Tomorrow my son’s school will close and we will be a family of 3 working from home. As many of us face similar prospects, it is a good time to reimagine some of our old resources in the new online context.
I am a tactile teacher and love hard copies, particularly for tasks where I want the students to write. I am a parent too though and realise that even if I upload worksheets online, the expense of printing at home will not be feasible in the long run for most families. This has led me to look at options for how to use my old favourite worksheets without printing them out. If you are using Jblog student workbooks, you will realise that most of the tasks are also available as pre-made google forms. You can simply upload these to your school platform such as google classroom. Some tasks do not fit that format though so let’s look at how we might tackle these activities.
We are going to use this example of a find-a-word that the teacher has made as a word document.
Option 1. Make the worksheet a jpeg image.
- Open the word document and CTRL+prt sc to screenshot the worksheet.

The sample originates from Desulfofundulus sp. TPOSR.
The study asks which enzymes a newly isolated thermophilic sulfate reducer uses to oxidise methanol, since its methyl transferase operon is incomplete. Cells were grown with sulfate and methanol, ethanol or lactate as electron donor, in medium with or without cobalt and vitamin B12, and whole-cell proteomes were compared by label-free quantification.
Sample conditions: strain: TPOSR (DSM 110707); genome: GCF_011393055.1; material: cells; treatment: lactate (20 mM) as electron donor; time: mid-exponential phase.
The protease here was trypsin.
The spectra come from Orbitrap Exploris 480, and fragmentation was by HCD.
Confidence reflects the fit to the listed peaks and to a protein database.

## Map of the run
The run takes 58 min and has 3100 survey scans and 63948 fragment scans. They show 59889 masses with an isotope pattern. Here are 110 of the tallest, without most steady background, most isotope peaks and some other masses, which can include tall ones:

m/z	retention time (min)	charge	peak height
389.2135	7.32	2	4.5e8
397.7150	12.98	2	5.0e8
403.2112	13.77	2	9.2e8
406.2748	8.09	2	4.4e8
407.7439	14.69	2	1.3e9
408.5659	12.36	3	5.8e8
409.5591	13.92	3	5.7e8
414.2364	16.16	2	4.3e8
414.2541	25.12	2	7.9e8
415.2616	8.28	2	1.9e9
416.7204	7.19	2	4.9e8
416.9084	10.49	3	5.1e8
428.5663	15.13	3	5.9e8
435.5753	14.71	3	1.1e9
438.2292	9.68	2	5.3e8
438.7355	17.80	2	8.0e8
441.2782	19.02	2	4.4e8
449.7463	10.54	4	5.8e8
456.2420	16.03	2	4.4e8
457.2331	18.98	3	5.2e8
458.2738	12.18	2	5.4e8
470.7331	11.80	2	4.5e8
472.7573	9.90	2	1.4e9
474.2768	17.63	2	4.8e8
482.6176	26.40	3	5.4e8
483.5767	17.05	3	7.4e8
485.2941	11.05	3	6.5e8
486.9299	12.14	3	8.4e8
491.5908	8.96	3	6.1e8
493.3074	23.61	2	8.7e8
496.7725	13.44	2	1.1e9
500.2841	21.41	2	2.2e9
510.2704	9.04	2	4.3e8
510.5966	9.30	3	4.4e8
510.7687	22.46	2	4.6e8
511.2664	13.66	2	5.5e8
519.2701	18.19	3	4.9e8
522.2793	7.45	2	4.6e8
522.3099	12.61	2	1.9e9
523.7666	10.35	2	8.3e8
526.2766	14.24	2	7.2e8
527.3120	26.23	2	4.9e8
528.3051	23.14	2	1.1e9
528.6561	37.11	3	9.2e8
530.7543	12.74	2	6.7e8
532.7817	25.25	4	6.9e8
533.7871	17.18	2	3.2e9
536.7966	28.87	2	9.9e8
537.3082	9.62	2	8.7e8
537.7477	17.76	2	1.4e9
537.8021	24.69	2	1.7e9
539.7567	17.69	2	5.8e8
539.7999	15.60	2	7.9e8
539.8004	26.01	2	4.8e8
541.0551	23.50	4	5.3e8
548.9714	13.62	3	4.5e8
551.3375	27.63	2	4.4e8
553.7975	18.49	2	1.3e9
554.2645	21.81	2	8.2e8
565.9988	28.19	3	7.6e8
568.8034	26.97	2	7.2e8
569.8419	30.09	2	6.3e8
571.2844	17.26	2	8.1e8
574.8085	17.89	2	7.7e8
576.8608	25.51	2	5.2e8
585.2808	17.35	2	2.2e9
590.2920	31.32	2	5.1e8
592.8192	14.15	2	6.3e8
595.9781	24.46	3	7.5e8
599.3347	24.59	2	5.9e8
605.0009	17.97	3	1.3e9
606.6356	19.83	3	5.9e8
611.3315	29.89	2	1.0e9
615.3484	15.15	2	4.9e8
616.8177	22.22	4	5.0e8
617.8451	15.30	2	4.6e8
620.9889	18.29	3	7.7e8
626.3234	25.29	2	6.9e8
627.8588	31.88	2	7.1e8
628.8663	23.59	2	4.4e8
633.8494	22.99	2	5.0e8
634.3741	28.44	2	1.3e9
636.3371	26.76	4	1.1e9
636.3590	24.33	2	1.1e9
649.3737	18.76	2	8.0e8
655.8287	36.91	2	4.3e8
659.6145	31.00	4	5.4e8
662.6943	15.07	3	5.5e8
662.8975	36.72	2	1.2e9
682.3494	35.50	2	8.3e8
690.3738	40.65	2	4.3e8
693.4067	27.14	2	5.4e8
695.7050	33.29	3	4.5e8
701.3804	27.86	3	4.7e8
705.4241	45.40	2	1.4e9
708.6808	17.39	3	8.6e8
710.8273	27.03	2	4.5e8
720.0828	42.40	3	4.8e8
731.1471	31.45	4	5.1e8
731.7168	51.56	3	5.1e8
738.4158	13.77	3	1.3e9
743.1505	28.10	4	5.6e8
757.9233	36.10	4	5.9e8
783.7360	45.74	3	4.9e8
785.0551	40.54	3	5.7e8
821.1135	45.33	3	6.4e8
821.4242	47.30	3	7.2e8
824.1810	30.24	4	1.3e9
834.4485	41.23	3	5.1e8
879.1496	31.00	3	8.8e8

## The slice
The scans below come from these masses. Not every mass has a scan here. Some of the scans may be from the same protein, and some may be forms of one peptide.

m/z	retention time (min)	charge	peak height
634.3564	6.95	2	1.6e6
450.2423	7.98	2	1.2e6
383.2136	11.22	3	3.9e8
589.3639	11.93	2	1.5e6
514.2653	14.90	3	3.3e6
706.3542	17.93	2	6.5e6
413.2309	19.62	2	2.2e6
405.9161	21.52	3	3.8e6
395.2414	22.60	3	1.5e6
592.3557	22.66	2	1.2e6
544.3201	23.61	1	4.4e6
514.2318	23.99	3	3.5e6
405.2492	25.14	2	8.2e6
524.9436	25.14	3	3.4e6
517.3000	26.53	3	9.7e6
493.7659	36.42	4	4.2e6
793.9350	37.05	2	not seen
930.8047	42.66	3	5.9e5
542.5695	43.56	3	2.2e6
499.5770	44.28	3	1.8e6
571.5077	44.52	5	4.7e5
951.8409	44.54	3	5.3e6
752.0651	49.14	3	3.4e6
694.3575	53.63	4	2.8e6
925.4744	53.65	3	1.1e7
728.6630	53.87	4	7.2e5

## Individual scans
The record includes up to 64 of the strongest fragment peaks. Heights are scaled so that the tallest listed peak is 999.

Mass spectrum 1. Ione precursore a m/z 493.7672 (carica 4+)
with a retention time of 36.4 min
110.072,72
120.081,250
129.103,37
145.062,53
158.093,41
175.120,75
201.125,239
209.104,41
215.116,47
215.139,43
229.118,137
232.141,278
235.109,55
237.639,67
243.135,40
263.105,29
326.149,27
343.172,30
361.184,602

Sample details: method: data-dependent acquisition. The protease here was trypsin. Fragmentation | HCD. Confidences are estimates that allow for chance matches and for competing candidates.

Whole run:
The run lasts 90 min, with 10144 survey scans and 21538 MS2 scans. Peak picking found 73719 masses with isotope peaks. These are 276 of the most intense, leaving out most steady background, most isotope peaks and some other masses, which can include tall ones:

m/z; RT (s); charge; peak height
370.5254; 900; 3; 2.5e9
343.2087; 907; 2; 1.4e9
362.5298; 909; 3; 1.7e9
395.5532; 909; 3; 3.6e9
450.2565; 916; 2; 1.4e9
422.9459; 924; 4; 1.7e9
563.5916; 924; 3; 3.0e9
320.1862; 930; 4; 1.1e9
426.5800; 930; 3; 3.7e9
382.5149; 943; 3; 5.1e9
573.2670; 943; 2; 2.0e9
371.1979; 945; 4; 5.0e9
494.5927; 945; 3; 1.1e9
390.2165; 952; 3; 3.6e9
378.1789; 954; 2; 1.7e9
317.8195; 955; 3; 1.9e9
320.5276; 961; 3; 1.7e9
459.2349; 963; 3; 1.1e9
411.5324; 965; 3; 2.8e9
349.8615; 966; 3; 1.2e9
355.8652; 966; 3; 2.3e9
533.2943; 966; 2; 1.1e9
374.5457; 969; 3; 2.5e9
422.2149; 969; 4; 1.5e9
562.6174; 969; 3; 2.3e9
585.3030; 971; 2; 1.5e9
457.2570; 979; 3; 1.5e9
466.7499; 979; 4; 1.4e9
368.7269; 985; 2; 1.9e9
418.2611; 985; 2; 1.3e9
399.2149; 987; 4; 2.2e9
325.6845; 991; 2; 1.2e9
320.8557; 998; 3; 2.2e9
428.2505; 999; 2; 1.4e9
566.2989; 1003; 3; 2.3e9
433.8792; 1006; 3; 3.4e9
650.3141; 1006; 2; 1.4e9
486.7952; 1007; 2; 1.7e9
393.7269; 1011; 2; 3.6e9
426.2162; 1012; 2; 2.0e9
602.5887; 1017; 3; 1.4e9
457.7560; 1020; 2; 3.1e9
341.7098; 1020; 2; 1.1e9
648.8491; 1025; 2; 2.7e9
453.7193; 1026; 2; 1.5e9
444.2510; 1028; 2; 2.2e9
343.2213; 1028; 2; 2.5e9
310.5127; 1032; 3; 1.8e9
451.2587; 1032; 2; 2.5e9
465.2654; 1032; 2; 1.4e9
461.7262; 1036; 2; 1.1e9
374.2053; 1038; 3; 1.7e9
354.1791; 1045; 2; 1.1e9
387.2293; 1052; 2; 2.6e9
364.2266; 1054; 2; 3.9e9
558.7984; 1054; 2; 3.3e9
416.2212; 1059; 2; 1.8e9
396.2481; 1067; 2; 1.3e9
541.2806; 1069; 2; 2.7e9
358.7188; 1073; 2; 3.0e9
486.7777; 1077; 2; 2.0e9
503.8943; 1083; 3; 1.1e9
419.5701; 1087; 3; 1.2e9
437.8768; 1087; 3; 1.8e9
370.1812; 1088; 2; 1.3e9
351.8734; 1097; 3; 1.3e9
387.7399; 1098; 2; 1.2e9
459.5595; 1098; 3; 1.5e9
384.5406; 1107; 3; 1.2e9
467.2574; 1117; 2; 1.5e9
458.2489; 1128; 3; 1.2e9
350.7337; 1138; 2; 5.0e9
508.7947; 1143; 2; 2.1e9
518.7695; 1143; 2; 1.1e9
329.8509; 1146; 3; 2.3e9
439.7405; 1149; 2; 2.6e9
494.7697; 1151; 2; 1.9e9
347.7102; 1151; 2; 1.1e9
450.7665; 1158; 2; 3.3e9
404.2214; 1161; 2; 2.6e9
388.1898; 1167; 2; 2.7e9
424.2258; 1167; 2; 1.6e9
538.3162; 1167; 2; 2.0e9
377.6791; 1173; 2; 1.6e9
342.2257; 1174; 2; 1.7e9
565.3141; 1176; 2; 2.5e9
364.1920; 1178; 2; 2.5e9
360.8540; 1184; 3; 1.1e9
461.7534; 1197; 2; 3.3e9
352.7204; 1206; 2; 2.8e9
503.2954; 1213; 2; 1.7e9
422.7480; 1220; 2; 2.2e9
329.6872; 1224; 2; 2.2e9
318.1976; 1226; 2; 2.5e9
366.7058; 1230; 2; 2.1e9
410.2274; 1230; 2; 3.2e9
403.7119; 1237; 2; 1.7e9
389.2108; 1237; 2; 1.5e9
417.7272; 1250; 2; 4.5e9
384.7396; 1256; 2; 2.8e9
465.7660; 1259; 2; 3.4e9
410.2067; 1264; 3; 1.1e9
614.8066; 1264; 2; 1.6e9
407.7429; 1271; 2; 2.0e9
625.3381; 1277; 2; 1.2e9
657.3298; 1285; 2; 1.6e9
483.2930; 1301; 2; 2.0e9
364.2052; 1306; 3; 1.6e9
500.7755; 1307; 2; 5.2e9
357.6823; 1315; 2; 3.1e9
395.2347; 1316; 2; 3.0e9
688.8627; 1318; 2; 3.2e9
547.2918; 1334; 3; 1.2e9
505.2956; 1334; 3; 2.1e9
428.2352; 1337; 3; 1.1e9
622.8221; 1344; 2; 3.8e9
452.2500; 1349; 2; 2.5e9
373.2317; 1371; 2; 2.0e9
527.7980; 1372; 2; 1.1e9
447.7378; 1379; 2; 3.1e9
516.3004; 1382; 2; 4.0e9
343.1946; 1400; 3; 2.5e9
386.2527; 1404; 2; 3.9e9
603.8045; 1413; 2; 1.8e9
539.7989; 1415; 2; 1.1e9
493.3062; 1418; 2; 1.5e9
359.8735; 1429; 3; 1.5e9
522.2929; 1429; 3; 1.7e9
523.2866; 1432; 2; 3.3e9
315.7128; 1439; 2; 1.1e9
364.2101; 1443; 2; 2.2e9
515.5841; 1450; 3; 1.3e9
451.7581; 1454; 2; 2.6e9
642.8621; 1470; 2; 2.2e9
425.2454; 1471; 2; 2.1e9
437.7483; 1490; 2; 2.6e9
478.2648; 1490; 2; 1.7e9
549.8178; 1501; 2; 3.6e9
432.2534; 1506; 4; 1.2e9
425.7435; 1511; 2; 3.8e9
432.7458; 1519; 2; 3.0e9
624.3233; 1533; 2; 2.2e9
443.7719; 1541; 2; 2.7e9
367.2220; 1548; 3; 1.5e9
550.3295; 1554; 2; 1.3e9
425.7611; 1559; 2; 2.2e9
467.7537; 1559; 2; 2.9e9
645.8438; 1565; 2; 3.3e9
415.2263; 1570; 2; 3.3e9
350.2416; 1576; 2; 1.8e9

- Paste into paint program. Zoom out so that you can see the full page. Click on the Home tab + select.
- You will be left with just the image of your worksheet. Click on file + save as + jpeg and name the image.
- You can now upload the jpeg to your online platform. The students can then open up their copy and complete it using their digital pen. They can save the completed image and share with you as evidence of their work.
Option 2. Make the worksheet a google drawing
- In your google classroom, make a new assignment. Type in the instructions for the task.
- Click on the create button to access the drop-down menu. Select google drawings.
- Paste your jpeg image into the google drawing page. Select make a copy for each student.
- Click on assign (if you are ready for them to see the task). Students can then answer on their copy which is saved automatically.
This example was for a simple worksheet but you could use it with longer tasks such as teaching hiragana via the Hiragana Patch system.
There are lots of great interactive tasks online for us to use but don’t forget to include some calming tasks such as this find-a-word in your programming of activities.
Remember my favourite quote “The worst use of time is to do something really well that needn’t be done at all”. (Brian Tracy, Eat that frog!) If you have a worksheet that works, keep on using it. You just need to update how your student accesses it.
Good luck everyone.